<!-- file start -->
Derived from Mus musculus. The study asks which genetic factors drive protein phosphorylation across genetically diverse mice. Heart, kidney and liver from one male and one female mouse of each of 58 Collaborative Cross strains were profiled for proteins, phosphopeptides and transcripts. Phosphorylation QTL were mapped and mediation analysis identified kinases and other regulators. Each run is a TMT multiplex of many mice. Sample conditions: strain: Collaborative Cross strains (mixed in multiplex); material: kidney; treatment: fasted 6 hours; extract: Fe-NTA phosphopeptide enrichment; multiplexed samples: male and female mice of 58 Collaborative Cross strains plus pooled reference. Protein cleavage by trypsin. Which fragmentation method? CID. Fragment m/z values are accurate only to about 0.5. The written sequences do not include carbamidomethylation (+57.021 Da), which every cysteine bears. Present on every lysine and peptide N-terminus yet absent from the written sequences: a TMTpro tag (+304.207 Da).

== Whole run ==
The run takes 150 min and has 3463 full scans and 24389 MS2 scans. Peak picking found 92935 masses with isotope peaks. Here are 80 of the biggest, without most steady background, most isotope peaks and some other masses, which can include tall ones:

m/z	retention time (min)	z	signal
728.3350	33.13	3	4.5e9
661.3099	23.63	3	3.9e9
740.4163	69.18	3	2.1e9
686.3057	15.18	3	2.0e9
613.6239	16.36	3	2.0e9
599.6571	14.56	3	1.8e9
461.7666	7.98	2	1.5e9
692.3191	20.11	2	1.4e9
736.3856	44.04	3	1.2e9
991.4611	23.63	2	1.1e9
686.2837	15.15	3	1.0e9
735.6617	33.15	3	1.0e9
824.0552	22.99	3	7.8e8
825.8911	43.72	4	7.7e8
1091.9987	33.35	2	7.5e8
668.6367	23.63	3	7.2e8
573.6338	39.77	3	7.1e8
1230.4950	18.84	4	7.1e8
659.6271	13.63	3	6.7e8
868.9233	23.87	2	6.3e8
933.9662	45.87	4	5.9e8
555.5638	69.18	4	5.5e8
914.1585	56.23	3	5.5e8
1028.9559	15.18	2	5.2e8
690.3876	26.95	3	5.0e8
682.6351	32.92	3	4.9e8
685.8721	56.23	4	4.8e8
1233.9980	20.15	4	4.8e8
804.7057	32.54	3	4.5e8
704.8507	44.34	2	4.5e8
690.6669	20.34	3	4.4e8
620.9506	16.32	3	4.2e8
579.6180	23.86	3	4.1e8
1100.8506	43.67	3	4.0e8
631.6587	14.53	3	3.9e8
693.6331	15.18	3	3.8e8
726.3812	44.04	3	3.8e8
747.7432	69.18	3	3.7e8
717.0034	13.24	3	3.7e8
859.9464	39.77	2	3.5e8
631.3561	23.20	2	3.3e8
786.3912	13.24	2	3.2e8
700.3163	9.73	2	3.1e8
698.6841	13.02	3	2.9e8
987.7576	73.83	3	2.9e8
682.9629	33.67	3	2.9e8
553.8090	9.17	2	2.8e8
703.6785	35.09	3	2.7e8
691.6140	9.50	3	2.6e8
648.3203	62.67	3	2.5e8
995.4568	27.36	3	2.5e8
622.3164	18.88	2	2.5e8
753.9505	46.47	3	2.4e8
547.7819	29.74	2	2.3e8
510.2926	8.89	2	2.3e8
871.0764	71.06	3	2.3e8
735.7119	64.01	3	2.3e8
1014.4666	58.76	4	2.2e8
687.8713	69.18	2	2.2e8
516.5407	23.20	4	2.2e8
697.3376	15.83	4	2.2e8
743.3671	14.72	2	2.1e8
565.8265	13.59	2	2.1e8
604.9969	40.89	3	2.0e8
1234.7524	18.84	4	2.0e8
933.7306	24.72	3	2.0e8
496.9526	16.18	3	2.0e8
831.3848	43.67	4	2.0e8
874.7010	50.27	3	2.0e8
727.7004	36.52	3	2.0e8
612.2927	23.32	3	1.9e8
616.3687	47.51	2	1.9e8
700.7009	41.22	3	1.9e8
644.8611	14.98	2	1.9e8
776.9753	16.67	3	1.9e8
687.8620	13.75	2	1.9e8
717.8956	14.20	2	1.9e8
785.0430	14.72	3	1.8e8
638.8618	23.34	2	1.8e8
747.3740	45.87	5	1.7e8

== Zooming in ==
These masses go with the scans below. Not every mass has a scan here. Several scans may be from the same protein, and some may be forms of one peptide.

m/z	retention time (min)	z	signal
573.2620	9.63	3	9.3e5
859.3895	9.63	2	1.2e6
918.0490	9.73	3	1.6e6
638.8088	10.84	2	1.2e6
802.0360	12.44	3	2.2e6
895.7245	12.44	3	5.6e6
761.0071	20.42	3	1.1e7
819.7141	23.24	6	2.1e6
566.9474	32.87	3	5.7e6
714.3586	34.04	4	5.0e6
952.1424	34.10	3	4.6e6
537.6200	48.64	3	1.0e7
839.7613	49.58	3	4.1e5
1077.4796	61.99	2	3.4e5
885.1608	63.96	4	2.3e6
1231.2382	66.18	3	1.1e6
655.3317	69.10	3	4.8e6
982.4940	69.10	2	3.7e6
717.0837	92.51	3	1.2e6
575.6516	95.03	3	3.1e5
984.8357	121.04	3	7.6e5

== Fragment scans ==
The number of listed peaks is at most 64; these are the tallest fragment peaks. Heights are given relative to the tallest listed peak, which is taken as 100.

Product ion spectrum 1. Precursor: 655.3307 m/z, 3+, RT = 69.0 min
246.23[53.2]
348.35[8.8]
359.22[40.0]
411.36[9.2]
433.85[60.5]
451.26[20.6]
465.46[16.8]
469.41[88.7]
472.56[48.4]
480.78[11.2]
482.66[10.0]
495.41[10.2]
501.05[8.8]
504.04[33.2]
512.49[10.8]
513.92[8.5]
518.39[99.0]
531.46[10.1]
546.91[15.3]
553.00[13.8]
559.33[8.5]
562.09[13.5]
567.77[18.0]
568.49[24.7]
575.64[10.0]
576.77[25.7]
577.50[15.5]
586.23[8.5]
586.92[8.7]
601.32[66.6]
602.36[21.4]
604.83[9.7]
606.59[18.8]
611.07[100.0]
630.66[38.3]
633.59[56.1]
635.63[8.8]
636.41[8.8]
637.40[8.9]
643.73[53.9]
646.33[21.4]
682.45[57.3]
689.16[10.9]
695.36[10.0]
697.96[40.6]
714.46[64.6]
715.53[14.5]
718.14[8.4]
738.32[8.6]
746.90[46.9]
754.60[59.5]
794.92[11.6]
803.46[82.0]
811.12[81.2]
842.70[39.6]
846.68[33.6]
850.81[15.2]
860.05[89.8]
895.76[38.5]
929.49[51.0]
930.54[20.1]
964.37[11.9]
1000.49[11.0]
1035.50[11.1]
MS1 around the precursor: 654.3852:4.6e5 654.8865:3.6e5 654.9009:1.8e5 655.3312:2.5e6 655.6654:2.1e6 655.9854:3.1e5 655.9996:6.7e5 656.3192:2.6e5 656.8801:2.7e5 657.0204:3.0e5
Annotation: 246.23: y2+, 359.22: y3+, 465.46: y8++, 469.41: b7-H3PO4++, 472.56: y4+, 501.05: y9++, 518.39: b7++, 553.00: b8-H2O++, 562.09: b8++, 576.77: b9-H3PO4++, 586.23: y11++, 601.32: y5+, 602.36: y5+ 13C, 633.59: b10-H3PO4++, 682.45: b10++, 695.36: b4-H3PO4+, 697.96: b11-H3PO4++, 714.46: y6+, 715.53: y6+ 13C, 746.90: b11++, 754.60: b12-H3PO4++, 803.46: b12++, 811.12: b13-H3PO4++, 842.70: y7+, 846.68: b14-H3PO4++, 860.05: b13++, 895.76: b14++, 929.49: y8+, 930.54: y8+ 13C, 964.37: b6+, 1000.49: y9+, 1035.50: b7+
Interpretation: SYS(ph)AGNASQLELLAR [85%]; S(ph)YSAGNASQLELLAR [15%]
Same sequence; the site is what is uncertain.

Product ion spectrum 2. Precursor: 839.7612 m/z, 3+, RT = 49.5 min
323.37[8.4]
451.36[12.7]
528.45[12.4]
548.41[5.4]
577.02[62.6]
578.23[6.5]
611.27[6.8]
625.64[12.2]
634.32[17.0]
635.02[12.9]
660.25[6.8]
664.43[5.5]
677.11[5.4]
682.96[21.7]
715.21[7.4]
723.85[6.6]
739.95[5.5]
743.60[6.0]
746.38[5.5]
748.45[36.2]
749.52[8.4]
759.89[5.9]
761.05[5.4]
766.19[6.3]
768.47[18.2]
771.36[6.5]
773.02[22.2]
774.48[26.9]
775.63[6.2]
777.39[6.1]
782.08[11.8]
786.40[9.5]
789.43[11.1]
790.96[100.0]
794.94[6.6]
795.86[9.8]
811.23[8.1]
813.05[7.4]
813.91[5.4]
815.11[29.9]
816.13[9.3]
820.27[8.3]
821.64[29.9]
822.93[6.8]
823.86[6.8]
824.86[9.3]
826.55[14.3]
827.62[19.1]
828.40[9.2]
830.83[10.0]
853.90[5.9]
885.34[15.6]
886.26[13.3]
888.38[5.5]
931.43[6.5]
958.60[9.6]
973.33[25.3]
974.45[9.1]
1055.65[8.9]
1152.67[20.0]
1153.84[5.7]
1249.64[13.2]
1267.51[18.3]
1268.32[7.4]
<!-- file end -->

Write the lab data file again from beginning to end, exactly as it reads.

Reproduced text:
Derived from Mus musculus. The study asks which genetic factors drive protein phosphorylation across genetically diverse mice. Heart, kidney and liver from one male and one female mouse of each of 58 Collaborative Cross strains were profiled for proteins, phosphopeptides and transcripts. Phosphorylation QTL were mapped and mediation analysis identified kinases and other regulators. Each run is a TMT multiplex of many mice. Sample conditions: strain: Collaborative Cross strains (mixed in multiplex); material: kidney; treatment: fasted 6 hours; extract: Fe-NTA phosphopeptide enrichment; multiplexed samples: male and female mice of 58 Collaborative Cross strains plus pooled reference. Protein cleavage by trypsin. Which fragmentation method? CID. Fragment m/z values are accurate only to about 0.5. The written sequences do not include carbamidomethylation (+57.021 Da), which every cysteine bears. Present on every lysine and peptide N-terminus yet absent from the written sequences: a TMTpro tag (+304.207 Da).

== Whole run ==
The run takes 150 min and has 3463 full scans and 24389 MS2 scans. Peak picking found 92935 masses with isotope peaks. Here are 80 of the biggest, without most steady background, most isotope peaks and some other masses, which can include tall ones:

m/z	retention time (min)	z	signal
728.3350	33.13	3	4.5e9
661.3099	23.63	3	3.9e9
740.4163	69.18	3	2.1e9
686.3057	15.18	3	2.0e9
613.6239	16.36	3	2.0e9
599.6571	14.56	3	1.8e9
461.7666	7.98	2	1.5e9
692.3191	20.11	2	1.4e9
736.3856	44.04	3	1.2e9
991.4611	23.63	2	1.1e9
686.2837	15.15	3	1.0e9
735.6617	33.15	3	1.0e9
824.0552	22.99	3	7.8e8
825.8911	43.72	4	7.7e8
1091.9987	33.35	2	7.5e8
668.6367	23.63	3	7.2e8
573.6338	39.77	3	7.1e8
1230.4950	18.84	4	7.1e8
659.6271	13.63	3	6.7e8
868.9233	23.87	2	6.3e8
933.9662	45.87	4	5.9e8
555.5638	69.18	4	5.5e8
914.1585	56.23	3	5.5e8
1028.9559	15.18	2	5.2e8
690.3876	26.95	3	5.0e8
682.6351	32.92	3	4.9e8
685.8721	56.23	4	4.8e8
1233.9980	20.15	4	4.8e8
804.7057	32.54	3	4.5e8
704.8507	44.34	2	4.5e8
690.6669	20.34	3	4.4e8
620.9506	16.32	3	4.2e8
579.6180	23.86	3	4.1e8
1100.8506	43.67	3	4.0e8
631.6587	14.53	3	3.9e8
693.6331	15.18	3	3.8e8
726.3812	44.04	3	3.8e8
747.7432	69.18	3	3.7e8
717.0034	13.24	3	3.7e8
859.9464	39.77	2	3.5e8
631.3561	23.20	2	3.3e8
786.3912	13.24	2	3.2e8
700.3163	9.73	2	3.1e8
698.6841	13.02	3	2.9e8
987.7576	73.83	3	2.9e8
682.9629	33.67	3	2.9e8
553.8090	9.17	2	2.8e8
703.6785	35.09	3	2.7e8
691.6140	9.50	3	2.6e8
648.3203	62.67	3	2.5e8
995.4568	27.36	3	2.5e8
622.3164	18.88	2	2.5e8
753.9505	46.47	3	2.4e8
547.7819	29.74	2	2.3e8
510.2926	8.89	2	2.3e8
871.0764	71.06	3	2.3e8
735.7119	64.01	3	2.3e8
1014.4666	58.76	4	2.2e8
687.8713	69.18	2	2.2e8
516.5407	23.20	4	2.2e8
697.3376	15.83	4	2.2e8
743.3671	14.72	2	2.1e8
565.8265	13.59	2	2.1e8
604.9969	40.89	3	2.0e8
1234.7524	18.84	4	2.0e8
933.7306	24.72	3	2.0e8
496.9526	16.18	3	2.0e8
831.3848	43.67	4	2.0e8
874.7010	50.27	3	2.0e8
727.7004	36.52	3	2.0e8
612.2927	23.32	3	1.9e8
616.3687	47.51	2	1.9e8
700.7009	41.22	3	1.9e8
644.8611	14.98	2	1.9e8
776.9753	16.67	3	1.9e8
687.8620	13.75	2	1.9e8
717.8956	14.20	2	1.9e8
785.0430	14.72	3	1.8e8
638.8618	23.34	2	1.8e8
747.3740	45.87	5	1.7e8

== Zooming in ==
These masses go with the scans below. Not every mass has a scan here. Several scans may be from the same protein, and some may be forms of one peptide.

m/z	retention time (min)	z	signal
573.2620	9.63	3	9.3e5
859.3895	9.63	2	1.2e6
918.0490	9.73	3	1.6e6
638.8088	10.84	2	1.2e6
802.0360	12.44	3	2.2e6
895.7245	12.44	3	5.6e6
761.0071	20.42	3	1.1e7
819.7141	23.24	6	2.1e6
566.9474	32.87	3	5.7e6
714.3586	34.04	4	5.0e6
952.1424	34.10	3	4.6e6
537.6200	48.64	3	1.0e7
839.7613	49.58	3	4.1e5
1077.4796	61.99	2	3.4e5
885.1608	63.96	4	2.3e6
1231.2382	66.18	3	1.1e6
655.3317	69.10	3	4.8e6
982.4940	69.10	2	3.7e6
717.0837	92.51	3	1.2e6
575.6516	95.03	3	3.1e5
984.8357	121.04	3	7.6e5

== Fragment scans ==
The number of listed peaks is at most 64; these are the tallest fragment peaks. Heights are given relative to the tallest listed peak, which is taken as 100.

Product ion spectrum 1. Precursor: 655.3307 m/z, 3+, RT = 69.0 min
246.23[53.2]
348.35[8.8]
359.22[40.0]
411.36[9.2]
433.85[60.5]
451.26[20.6]
465.46[16.8]
469.41[88.7]
472.56[48.4]
480.78[11.2]
482.66[10.0]
495.41[10.2]
501.05[8.8]
504.04[33.2]
512.49[10.8]
513.92[8.5]
518.39[99.0]
531.46[10.1]
546.91[15.3]
553.00[13.8]
559.33[8.5]
562.09[13.5]
567.77[18.0]
568.49[24.7]
575.64[10.0]
576.77[25.7]
577.50[15.5]
586.23[8.5]
586.92[8.7]
601.32[66.6]
602.36[21.4]
604.83[9.7]
606.59[18.8]
611.07[100.0]
630.66[38.3]
633.59[56.1]
635.63[8.8]
636.41[8.8]
637.40[8.9]
643.73[53.9]
646.33[21.4]
682.45[57.3]
689.16[10.9]
695.36[10.0]
697.96[40.6]
714.46[64.6]
715.53[14.5]
718.14[8.4]
738.32[8.6]
746.90[46.9]
754.60[59.5]
794.92[11.6]
803.46[82.0]
811.12[81.2]
842.70[39.6]
846.68[33.6]
850.81[15.2]
860.05[89.8]
895.76[38.5]
929.49[51.0]
930.54[20.1]
964.37[11.9]
1000.49[11.0]
1035.50[11.1]
MS1 around the precursor: 654.3852:4.6e5 654.8865:3.6e5 654.9009:1.8e5 655.3312:2.5e6 655.6654:2.1e6 655.9854:3.1e5 655.9996:6.7e5 656.3192:2.6e5 656.8801:2.7e5 657.0204:3.0e5
Annotation: 246.23: y2+, 359.22: y3+, 465.46: y8++, 469.41: b7-H3PO4++, 472.56: y4+, 501.05: y9++, 518.39: b7++, 553.00: b8-H2O++, 562.09: b8++, 576.77: b9-H3PO4++, 586.23: y11++, 601.32: y5+, 602.36: y5+ 13C, 633.59: b10-H3PO4++, 682.45: b10++, 695.36: b4-H3PO4+, 697.96: b11-H3PO4++, 714.46: y6+, 715.53: y6+ 13C, 746.90: b11++, 754.60: b12-H3PO4++, 803.46: b12++, 811.12: b13-H3PO4++, 842.70: y7+, 846.68: b14-H3PO4++, 860.05: b13++, 895.76: b14++, 929.49: y8+, 930.54: y8+ 13C, 964.37: b6+, 1000.49: y9+, 1035.50: b7+
Interpretation: SYS(ph)AGNASQLELLAR [85%]; S(ph)YSAGNASQLELLAR [15%]
Same sequence; the site is what is uncertain.

Product ion spectrum 2. Precursor: 839.7612 m/z, 3+, RT = 49.5 min
323.37[8.4]
451.36[12.7]
528.45[12.4]
548.41[5.4]
577.02[62.6]
578.23[6.5]
611.27[6.8]
625.64[12.2]
634.32[17.0]
635.02[12.9]
660.25[6.8]
664.43[5.5]
677.11[5.4]
682.96[21.7]
715.21[7.4]
723.85[6.6]
739.95[5.5]
743.60[6.0]
746.38[5.5]
748.45[36.2]
749.52[8.4]
759.89[5.9]
761.05[5.4]
766.19[6.3]
768.47[18.2]
771.36[6.5]
773.02[22.2]
774.48[26.9]
775.63[6.2]
777.39[6.1]
782.08[11.8]
786.40[9.5]
789.43[11.1]
790.96[100.0]
794.94[6.6]
795.86[9.8]
811.23[8.1]
813.05[7.4]
813.91[5.4]
815.11[29.9]
816.13[9.3]
820.27[8.3]
821.64[29.9]
822.93[6.8]
823.86[6.8]
824.86[9.3]
826.55[14.3]
827.62[19.1]
828.40[9.2]
830.83[10.0]
853.90[5.9]
885.34[15.6]
886.26[13.3]
888.38[5.5]
931.43[6.5]
958.60[9.6]
973.33[25.3]
974.45[9.1]
1055.65[8.9]
1152.67[20.0]
1153.84[5.7]
1249.64[13.2]
1267.51[18.3]
1268.32[7.4]